Montmartre’s Love Wall

Viv at the Love Wall

Viv at the Love Wall

A World Tour in Words of Love

Do you remember, as a pre-teen or teen, writing and exchanging little love notes that left you breathless with excitement? Sending Valentine cards or buying a Valentine Day gift? Or, later, whispering in a loved one’s ear, or cooing to a baby?


Perhaps three of the most powerful words in the world, across languages, countries and cultures.

Our world today tends to be marked by violence and dominated by individualism and self-interest. Frontiers and walls are usually made to divide and separate peoples, ostensibly to protect them from each other. So, it’s refreshing to come across this wall in Paris that has a totally different objective.

Le Mur Des Je T’Aime (The Wall of I Love Yous) aims to be a link between peoples, a place of reconciliation, a mirror reflecting an image of Love and Peace, a meeting place for lovers of any age. It is in the small garden in the Square Jehan Rictus, Place des Abbesses in Montmartre, Paris, a few steps from the Abbesses Metro entrance.

Rod at the Abbesses Metro Entrnace

Rod at the Abbesses Metro Entrnace

The Wall is the brainchild of Fréderic Baron who, in the spirit of Phineas Fogg, decided to have a trip around the world in 80 “I Love Yous”. He did so, but without leaving Paris and its suburbs. He started by asking his younger brother to write this special phrase. Then he turned to a neighbor who was Arab or Portuguese or Russian…and so on. He opened many doors, including those of Embassies, in an effort to get as many languages as possible. He asked each person to write “I Love You” in their own language, each one on a separate page, always the same size of 21 x 29.7 cm. However, the person could choose the color: blue, green, red, black… Under the original he noted the country it came from, the language, its pronunciation, and its transcription into French. Very few people refused to participate. He ended up with 1,000 phrases, in more than 300 languages, collected into three notebooks.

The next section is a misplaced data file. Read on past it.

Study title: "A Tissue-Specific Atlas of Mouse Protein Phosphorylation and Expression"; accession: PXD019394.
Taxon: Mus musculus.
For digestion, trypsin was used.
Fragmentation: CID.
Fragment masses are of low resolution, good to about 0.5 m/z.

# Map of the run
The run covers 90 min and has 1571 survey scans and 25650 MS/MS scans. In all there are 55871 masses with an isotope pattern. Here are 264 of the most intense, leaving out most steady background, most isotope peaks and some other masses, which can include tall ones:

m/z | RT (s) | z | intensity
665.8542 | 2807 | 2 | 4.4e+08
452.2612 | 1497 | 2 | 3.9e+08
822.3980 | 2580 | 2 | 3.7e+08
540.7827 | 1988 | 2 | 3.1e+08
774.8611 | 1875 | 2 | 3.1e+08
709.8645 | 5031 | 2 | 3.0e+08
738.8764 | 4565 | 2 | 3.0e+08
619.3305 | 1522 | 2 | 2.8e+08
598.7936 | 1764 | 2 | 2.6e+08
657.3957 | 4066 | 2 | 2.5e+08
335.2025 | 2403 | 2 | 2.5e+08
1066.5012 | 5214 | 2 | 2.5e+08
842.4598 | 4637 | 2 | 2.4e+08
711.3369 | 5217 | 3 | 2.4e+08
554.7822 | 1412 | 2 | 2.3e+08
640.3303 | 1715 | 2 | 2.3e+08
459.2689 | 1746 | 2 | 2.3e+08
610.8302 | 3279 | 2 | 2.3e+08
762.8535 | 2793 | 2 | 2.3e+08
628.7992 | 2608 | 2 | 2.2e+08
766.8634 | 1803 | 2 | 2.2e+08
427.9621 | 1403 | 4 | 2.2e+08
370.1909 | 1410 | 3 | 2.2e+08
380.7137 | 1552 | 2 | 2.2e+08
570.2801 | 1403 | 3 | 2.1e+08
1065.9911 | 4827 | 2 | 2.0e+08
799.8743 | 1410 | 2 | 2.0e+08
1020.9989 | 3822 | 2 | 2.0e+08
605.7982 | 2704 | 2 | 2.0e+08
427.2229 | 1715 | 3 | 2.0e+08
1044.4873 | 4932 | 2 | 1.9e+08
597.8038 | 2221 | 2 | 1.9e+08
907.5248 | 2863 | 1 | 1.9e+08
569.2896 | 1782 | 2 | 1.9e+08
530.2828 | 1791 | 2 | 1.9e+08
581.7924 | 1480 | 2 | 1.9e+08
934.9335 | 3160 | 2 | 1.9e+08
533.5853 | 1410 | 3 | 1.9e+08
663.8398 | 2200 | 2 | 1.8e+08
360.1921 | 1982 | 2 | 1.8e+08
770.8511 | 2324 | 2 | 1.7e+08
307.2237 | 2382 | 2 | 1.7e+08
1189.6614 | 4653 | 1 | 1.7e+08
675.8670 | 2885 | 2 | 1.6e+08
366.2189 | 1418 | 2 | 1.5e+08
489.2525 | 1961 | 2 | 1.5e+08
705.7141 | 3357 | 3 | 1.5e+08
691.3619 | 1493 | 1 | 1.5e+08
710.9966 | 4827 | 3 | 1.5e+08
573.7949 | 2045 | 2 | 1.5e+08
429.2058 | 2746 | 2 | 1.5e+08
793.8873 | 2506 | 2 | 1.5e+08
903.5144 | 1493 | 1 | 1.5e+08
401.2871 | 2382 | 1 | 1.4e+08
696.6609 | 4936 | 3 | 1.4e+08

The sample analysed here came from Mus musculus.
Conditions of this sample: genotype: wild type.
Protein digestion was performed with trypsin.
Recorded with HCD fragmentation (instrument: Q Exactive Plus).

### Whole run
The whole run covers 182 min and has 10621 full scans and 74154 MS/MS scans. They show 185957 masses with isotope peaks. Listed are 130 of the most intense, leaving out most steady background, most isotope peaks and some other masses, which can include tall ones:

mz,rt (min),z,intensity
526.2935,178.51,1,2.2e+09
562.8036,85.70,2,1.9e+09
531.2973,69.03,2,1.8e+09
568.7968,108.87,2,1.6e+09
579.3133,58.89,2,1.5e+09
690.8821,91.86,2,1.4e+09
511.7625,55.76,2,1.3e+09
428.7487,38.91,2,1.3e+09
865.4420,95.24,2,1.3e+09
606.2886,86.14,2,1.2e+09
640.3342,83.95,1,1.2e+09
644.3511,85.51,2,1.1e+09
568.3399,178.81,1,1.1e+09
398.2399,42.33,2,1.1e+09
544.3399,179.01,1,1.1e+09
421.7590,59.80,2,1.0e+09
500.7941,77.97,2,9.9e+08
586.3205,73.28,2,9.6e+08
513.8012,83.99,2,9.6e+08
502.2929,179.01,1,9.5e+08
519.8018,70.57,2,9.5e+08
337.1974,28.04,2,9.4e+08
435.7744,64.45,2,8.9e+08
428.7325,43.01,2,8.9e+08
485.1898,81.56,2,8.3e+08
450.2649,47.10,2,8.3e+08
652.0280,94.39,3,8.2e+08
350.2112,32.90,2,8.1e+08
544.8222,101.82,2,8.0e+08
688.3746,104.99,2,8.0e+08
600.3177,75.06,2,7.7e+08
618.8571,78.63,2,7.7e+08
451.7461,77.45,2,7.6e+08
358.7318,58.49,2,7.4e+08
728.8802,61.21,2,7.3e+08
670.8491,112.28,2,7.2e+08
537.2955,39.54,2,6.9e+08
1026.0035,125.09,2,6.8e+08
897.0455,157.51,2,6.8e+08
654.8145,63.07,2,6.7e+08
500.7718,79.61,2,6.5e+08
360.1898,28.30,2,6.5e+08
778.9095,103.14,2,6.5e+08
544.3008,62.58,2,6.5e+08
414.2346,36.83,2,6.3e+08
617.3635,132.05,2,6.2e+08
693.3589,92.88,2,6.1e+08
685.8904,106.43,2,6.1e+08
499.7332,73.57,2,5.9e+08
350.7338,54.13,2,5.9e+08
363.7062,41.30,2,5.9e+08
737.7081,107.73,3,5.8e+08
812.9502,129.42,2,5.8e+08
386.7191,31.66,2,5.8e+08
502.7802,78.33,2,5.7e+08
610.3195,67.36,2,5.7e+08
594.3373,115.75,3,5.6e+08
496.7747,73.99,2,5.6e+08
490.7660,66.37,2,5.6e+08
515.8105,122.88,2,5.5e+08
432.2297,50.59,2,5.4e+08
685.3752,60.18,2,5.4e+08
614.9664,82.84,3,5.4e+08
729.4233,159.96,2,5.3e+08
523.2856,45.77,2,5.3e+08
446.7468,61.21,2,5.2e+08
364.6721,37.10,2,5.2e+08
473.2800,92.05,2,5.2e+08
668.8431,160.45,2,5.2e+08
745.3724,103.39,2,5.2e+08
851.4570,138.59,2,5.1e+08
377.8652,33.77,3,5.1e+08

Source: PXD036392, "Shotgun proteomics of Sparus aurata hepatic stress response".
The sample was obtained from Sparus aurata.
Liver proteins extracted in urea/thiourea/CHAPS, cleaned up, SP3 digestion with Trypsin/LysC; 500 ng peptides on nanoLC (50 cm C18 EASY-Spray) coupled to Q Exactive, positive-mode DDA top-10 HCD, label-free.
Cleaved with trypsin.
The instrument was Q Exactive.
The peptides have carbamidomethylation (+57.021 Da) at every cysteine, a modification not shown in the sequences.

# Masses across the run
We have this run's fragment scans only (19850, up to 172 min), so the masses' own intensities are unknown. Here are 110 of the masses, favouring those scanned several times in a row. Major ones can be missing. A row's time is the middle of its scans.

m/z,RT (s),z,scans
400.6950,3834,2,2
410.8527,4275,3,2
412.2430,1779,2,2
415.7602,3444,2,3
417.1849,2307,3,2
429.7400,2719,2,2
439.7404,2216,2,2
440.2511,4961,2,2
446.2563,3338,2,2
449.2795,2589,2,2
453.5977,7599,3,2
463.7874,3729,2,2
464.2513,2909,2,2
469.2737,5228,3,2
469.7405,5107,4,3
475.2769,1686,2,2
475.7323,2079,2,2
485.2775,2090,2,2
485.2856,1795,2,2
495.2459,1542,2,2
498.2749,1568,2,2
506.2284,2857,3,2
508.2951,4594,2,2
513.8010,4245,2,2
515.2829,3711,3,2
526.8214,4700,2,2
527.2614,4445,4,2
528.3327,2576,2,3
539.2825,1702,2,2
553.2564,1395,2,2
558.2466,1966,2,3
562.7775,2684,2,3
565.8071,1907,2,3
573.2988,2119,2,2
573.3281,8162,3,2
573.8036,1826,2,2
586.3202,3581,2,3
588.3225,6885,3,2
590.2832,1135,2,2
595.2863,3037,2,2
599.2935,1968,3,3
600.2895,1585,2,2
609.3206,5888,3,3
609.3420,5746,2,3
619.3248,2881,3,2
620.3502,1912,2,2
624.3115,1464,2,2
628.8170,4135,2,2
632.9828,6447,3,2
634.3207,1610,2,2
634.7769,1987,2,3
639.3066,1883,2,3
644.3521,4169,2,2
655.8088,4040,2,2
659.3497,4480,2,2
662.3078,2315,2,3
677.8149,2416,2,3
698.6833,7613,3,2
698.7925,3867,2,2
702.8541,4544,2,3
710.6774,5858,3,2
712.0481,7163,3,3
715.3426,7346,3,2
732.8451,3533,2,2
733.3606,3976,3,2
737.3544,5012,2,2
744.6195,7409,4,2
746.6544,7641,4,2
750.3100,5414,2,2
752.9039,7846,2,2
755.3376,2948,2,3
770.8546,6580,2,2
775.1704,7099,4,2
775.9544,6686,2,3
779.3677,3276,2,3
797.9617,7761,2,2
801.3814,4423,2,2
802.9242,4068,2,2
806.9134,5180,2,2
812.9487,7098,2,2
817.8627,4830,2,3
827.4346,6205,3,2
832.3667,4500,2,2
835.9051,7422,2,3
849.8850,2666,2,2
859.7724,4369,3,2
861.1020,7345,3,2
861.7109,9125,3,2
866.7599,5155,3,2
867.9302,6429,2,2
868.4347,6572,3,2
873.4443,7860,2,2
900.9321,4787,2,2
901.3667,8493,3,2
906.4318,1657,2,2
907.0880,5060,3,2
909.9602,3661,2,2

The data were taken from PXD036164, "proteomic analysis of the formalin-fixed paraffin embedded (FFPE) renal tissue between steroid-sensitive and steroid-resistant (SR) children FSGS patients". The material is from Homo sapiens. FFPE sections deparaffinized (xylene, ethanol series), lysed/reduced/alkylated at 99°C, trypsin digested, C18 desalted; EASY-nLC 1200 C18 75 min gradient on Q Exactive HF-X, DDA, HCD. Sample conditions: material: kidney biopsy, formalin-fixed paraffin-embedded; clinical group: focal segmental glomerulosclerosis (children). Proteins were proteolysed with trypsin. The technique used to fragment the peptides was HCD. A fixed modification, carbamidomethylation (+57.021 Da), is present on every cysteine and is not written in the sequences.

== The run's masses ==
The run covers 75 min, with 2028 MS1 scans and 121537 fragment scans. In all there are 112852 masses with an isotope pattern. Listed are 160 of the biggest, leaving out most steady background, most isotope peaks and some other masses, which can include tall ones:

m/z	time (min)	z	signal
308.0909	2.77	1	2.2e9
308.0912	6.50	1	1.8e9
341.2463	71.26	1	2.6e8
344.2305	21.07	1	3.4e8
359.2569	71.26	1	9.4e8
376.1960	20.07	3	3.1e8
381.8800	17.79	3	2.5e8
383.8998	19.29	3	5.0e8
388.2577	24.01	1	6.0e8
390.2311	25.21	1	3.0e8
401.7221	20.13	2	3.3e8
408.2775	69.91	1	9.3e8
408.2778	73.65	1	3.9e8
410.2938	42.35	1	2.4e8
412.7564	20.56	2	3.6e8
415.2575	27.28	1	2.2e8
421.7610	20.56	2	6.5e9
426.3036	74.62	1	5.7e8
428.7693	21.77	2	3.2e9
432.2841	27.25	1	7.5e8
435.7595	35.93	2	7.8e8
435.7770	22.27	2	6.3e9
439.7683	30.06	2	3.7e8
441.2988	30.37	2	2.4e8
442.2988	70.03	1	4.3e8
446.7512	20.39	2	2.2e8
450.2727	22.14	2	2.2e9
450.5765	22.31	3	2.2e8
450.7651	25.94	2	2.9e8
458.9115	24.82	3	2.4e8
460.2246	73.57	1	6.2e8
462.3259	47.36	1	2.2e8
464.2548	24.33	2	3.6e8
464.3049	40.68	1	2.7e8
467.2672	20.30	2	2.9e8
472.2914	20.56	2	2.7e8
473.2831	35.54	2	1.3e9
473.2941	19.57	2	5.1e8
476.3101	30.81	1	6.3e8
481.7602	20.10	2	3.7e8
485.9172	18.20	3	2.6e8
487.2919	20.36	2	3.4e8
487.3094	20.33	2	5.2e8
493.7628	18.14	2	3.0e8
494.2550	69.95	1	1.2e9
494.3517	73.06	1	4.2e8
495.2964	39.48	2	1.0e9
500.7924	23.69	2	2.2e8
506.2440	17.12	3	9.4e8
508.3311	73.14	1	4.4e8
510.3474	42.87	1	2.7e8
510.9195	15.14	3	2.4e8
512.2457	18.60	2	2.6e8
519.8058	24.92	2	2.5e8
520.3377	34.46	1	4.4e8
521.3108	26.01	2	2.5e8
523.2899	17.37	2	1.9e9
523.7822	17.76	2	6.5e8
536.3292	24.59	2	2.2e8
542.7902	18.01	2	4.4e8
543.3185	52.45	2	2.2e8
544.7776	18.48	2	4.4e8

Besides collecting the phrases, Fréderic Baron also began to realize that love is not just a series of words, but that in different cultures there are different customs associated with showing love. For example (in his words), “One day a civil servant from an Embassy of an African country told me: “You Westerners say I love you right away. In our country, a woman serves the best piece of meat on the plate to her man and that becomes a declaration of love” “. Another French writer, Cocteau, states this concept very clearly too, “There is no love, there is only proof of love”.

Armed with his three notebooks and 1,000 phrases, Fréderic Baron convinced the relevant bureaucrats and dignitaries that a wall should be built to celebrate this love. From the thousand written samples, he and calligrapher Claire Kito chose 311. She transribed them onto deep blue glazed lava tiles, with some splashes of pink/red for highlights.

Daniel Boulogne, who specializes in murals, also fell in love with the project and helped to complete it successfully.

I Love You

I Love You

The I Love You Wall is composed of 612 tiles of blue enamelled lava of 21×29.7 cm in size, and this 10×4 m panel is set into a larger wall on the side of a building. It has over 311 written “I love yous” in 250 different languages. The shape of the lava tiles resembles the sheets of paper on which Frédéric Baron’s friends and neighbors wrote their phrases. The splashes of color on the tiles are meant to represent the pieces of a broken heart, symbolizing our humanity often torn apart, and which The Wall tries to reunite.

Whether you are on honeymoon, on holiday in Paris, or a local resident, this is a really interesting spot. The wall itself is pretty, but it’s also fun to watch the people visiting the wall and their reaction to it. It seems that most (including us) try to find the phrase in their language, or another language they are familiar with. We have visited a couple of times and noted that the mural above the wall and its quotation is changed sometimes. Before, the lady in the blue evening dress was sitting on the edge of a desk and said “Be reasonable. Try the impossible”. Now, she stands holding a white cape next to a shadowy figure, and says “Loving is disorderly. Therefore, let’s love”.


The previous mural above the wall


The current mural above the wall


About viviennemackie

Avid traveler, travel writer and photographer. In an earlier life I was a psychologist, but now am an ESL teacher. Very interested in multiculturalism, and how travel can expand one's horizons, understanding and tolerance.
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